Sarah Miles' Rosie Ryan is almost overwhelmed by the natural spectacle of "Ryan's Daughter", so exquisitely captured by Frddie Young's lens: the impossibly beautiful vistas, the craggy and interesting faces of the townspeople, the oddity that is Michael the town mute, the coastal beaches, and the incredible seaside storm. Yet this is a small, intimate story about a young Irishwoman who marries the schoolteacher (attractively played by Robert Mitchum) as duty dictates; and then is shaken to her foundation by tidal waves of love for a mysterious British soldier (Christopher Jones) during World War I. As Sarah Miles inhabits Rosie, she must convey her character's torn allegiance and infidelity, and suggest her new-found passion without giving voice to it; hers is a role that depends less on dialogue than on subtle shifts in posture, body movement and facial expression. "Ryan's Daughter" is an epic treatment about the mysteries of the heart, and uses nature to suggest what words cannot. David Lean was widely criticized for overblowing this simple love story. Actually, I think passion does take one by storm, can make the world look like a sweeping vista; I thought Lean's method was appropriate, even if the story dragged in spots. The GP-rated film became infamous for a bare-breasted love scene in a forest teeming with symbolism. Miles role requires her to express various intensities of physical love, "act" like a perfectly happy wife, spurn with sympathy the attentions of an innocent man-child, and suffer at the hands of an angry mob. She gets to play angry, she gets to experience ecstasy, and she gets to weep with regret. While her character is not always easy to recall in retrospect, while watching Miles is on-screen, she leads us through this soap opera effectively.
Carrie Snodgress, a Chicago native, made a huge splash in her first major motion picture role as Tina in "Diary of a Mad Housewife". This is a fascinating film about a woman who was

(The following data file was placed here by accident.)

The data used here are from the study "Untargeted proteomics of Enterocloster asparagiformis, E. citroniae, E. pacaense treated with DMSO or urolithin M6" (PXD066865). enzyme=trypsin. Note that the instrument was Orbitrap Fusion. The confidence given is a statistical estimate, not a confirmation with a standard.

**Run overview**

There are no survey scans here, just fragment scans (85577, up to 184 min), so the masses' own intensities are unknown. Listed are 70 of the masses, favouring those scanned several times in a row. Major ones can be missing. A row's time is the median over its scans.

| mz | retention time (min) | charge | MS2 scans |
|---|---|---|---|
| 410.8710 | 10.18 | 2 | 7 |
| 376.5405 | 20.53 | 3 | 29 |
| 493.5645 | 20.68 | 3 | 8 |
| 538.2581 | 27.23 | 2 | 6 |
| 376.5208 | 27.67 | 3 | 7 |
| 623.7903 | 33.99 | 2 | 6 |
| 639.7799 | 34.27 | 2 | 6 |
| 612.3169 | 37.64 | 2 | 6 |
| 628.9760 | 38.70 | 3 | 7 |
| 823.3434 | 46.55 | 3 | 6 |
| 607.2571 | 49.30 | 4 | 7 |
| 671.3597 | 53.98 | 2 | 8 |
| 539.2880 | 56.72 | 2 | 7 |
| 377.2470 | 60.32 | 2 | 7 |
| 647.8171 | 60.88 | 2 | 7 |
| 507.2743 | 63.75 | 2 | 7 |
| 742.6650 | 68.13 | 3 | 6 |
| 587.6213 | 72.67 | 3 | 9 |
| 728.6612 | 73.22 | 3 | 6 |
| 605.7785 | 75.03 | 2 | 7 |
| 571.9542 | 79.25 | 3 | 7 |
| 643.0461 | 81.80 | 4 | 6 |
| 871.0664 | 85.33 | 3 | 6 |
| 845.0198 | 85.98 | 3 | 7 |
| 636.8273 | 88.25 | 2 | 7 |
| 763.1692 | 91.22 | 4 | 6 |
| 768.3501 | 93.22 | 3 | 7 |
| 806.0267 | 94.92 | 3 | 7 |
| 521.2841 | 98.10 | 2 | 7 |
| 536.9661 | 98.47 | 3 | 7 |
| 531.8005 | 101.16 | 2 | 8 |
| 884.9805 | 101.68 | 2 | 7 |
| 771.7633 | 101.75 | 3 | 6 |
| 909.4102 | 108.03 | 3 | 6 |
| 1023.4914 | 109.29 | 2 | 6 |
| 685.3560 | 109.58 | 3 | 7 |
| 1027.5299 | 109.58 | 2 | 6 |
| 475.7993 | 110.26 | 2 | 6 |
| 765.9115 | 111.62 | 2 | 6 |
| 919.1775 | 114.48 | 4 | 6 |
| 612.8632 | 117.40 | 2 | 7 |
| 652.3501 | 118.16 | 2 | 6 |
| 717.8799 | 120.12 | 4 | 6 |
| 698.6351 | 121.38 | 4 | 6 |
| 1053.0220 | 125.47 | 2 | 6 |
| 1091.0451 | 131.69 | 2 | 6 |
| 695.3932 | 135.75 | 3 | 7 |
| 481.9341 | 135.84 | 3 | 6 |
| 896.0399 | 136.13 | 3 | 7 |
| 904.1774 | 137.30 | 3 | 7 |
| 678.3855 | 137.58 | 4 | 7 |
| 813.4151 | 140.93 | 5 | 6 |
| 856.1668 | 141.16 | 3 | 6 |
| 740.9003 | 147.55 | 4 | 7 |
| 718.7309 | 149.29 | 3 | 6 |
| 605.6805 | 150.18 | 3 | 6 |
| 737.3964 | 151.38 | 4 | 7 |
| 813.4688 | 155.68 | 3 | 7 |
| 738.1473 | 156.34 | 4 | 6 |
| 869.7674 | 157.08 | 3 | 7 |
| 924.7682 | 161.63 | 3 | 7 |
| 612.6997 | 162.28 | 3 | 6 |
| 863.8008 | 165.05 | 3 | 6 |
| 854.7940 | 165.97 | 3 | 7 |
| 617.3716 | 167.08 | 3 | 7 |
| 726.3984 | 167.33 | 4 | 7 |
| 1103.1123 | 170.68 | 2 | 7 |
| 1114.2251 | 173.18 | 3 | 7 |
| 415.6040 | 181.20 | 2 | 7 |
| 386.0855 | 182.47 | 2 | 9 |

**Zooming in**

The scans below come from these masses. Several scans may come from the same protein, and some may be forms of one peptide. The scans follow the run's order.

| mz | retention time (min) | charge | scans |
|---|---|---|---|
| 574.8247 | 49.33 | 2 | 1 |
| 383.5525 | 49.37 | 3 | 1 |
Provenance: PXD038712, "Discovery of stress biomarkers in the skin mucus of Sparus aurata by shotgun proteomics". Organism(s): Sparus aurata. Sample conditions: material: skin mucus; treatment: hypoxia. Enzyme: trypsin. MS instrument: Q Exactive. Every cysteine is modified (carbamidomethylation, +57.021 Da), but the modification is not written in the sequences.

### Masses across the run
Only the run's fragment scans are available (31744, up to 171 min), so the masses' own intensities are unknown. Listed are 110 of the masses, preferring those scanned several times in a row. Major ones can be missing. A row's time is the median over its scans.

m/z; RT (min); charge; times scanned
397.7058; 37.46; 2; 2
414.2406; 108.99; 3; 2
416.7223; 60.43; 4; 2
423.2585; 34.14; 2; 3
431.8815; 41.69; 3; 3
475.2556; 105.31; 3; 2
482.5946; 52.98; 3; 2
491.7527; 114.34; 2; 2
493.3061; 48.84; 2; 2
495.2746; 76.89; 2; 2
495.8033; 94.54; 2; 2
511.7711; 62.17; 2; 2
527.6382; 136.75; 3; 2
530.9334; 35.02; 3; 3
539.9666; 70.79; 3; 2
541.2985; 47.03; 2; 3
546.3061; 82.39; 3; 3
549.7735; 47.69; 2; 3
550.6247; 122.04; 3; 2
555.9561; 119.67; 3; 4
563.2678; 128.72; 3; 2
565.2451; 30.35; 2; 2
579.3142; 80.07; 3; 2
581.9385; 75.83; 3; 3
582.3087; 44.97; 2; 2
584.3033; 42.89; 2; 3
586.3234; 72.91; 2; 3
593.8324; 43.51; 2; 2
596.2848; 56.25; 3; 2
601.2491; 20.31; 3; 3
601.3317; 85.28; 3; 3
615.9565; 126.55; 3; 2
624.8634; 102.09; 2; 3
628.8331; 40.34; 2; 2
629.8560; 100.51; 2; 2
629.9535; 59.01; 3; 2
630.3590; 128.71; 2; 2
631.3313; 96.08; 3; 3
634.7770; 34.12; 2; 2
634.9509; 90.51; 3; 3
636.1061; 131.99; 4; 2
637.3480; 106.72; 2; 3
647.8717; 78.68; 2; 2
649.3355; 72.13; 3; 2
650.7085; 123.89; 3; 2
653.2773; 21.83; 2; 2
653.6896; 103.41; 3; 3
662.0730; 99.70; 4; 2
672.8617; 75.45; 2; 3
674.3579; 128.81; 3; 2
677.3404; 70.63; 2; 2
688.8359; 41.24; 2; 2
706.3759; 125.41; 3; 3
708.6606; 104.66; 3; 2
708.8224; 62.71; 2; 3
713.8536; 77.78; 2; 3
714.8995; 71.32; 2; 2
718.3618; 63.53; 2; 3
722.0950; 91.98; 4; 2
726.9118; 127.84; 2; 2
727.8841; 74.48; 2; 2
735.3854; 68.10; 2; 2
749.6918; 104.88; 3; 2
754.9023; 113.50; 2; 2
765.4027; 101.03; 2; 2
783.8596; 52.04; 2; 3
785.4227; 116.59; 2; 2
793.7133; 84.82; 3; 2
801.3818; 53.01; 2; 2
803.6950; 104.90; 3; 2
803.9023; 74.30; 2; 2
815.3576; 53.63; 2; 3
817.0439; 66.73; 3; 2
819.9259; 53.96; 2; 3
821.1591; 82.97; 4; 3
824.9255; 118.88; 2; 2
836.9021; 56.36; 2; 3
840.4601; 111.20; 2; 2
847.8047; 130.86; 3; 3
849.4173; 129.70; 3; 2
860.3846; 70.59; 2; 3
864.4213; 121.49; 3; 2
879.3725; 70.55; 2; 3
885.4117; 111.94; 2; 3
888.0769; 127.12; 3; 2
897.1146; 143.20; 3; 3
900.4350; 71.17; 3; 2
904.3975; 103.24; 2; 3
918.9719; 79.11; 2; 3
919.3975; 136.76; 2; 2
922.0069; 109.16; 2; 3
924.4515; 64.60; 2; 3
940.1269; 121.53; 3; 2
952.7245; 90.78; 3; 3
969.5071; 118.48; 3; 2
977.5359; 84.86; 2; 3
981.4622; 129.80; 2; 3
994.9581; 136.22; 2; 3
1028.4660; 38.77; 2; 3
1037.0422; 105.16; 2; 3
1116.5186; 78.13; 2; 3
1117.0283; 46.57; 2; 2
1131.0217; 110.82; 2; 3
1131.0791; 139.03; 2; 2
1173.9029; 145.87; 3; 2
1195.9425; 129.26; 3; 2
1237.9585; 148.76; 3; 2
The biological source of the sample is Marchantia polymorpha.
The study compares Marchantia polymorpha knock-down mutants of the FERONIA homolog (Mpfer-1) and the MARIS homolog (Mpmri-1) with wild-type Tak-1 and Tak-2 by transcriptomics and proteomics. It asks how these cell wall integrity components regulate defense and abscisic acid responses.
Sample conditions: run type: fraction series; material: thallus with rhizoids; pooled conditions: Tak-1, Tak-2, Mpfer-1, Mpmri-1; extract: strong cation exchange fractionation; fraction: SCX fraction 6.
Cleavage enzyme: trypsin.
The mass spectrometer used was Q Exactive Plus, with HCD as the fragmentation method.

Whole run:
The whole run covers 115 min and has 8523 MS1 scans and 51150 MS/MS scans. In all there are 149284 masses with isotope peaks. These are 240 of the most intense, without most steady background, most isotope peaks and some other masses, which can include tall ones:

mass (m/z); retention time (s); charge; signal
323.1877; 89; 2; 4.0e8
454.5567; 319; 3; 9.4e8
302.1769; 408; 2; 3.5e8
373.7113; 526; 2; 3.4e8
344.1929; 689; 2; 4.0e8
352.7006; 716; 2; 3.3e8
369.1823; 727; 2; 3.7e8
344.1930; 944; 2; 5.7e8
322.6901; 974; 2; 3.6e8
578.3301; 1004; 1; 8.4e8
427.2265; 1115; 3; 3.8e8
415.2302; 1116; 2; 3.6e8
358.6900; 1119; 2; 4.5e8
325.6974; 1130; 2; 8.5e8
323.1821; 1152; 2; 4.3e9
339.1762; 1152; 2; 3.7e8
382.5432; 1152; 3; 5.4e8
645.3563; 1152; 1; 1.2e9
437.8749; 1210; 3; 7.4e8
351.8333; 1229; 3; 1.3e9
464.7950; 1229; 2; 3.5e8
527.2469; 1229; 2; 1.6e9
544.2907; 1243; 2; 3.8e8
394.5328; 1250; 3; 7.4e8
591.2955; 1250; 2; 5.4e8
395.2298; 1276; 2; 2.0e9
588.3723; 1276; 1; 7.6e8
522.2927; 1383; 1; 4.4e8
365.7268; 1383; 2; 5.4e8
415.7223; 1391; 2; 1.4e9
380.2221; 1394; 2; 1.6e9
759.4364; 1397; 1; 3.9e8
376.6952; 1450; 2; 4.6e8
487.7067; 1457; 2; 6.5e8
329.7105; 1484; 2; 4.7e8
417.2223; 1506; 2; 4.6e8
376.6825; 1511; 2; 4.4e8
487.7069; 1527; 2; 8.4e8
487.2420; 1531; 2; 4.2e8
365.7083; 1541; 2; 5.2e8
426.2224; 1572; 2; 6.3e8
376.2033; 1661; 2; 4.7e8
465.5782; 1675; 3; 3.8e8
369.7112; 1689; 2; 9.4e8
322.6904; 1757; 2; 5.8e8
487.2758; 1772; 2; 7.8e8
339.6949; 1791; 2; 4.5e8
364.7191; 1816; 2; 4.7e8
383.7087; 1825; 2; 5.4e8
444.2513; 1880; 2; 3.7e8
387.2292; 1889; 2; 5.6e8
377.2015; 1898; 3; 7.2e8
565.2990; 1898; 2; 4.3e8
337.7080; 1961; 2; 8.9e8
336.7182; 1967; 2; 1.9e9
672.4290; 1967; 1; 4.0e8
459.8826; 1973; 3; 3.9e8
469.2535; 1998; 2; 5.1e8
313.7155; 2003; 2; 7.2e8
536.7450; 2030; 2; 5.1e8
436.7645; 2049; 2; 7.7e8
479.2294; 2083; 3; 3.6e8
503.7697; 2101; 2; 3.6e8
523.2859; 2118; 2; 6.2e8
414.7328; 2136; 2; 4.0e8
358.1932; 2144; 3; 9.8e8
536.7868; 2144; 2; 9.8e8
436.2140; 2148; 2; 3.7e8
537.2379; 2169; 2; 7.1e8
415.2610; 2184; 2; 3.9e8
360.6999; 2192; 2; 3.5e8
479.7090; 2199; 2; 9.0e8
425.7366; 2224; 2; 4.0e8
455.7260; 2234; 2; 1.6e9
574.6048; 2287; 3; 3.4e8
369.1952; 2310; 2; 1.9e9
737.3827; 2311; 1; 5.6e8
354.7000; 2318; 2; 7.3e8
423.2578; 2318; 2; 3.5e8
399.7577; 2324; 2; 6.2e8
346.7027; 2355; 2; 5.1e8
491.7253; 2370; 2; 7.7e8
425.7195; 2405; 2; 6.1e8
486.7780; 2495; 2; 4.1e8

"mad"- as- in- "angry", and possibly on her way to losing her mind to boredom, frustration, and abuse, first from her snide and demanding husband (Richard Benjamin), and then from her adulterous relationship with a violent narcissist (Frank Langella). I recall that Snodgress' performance was widely discussed and highly touted. In addition to it being the only nominated performance to confront the changing roles of modern American women, it was one of the few movies in 1970 to make women's liberation its central premise, and the seething frustration of being taken for granted. The men were caricatures, which lent the film an air of comic resignation. Snodgress was uninhibited in her service to this part, and although she appeared in various stages of undress, one was captured by her penetrating gaze, and incredible gravel-deep voice. She had one of the most interesting faces and voices in movies. The movie was a showcase for her, a big, big role, and she was heavily favored to win, especially after capturing the Golden Globe for Best Actress in a Comedy. (Ali McGraw, above, captured the drama Golden Globe). Surprisingly, this movie has fallen off the radar, and is almost impossible to find today. Snodgress would never again be nominated, as she retreated from acting to deal with her own relationships, first with musician Neil Young, and later with film composer Jack Nitzsche. A note of trivia: Sylvester Stallone tried hard to recruit Snodgress to play Adrian in "Rocky", which she turned down to accept a role in a Robert Altman film that never materialized. I still think that her performance in "Diary of a Mad Housewife" had all the ingredients for an Oscar win, but the Academy was atypically cerebral that year.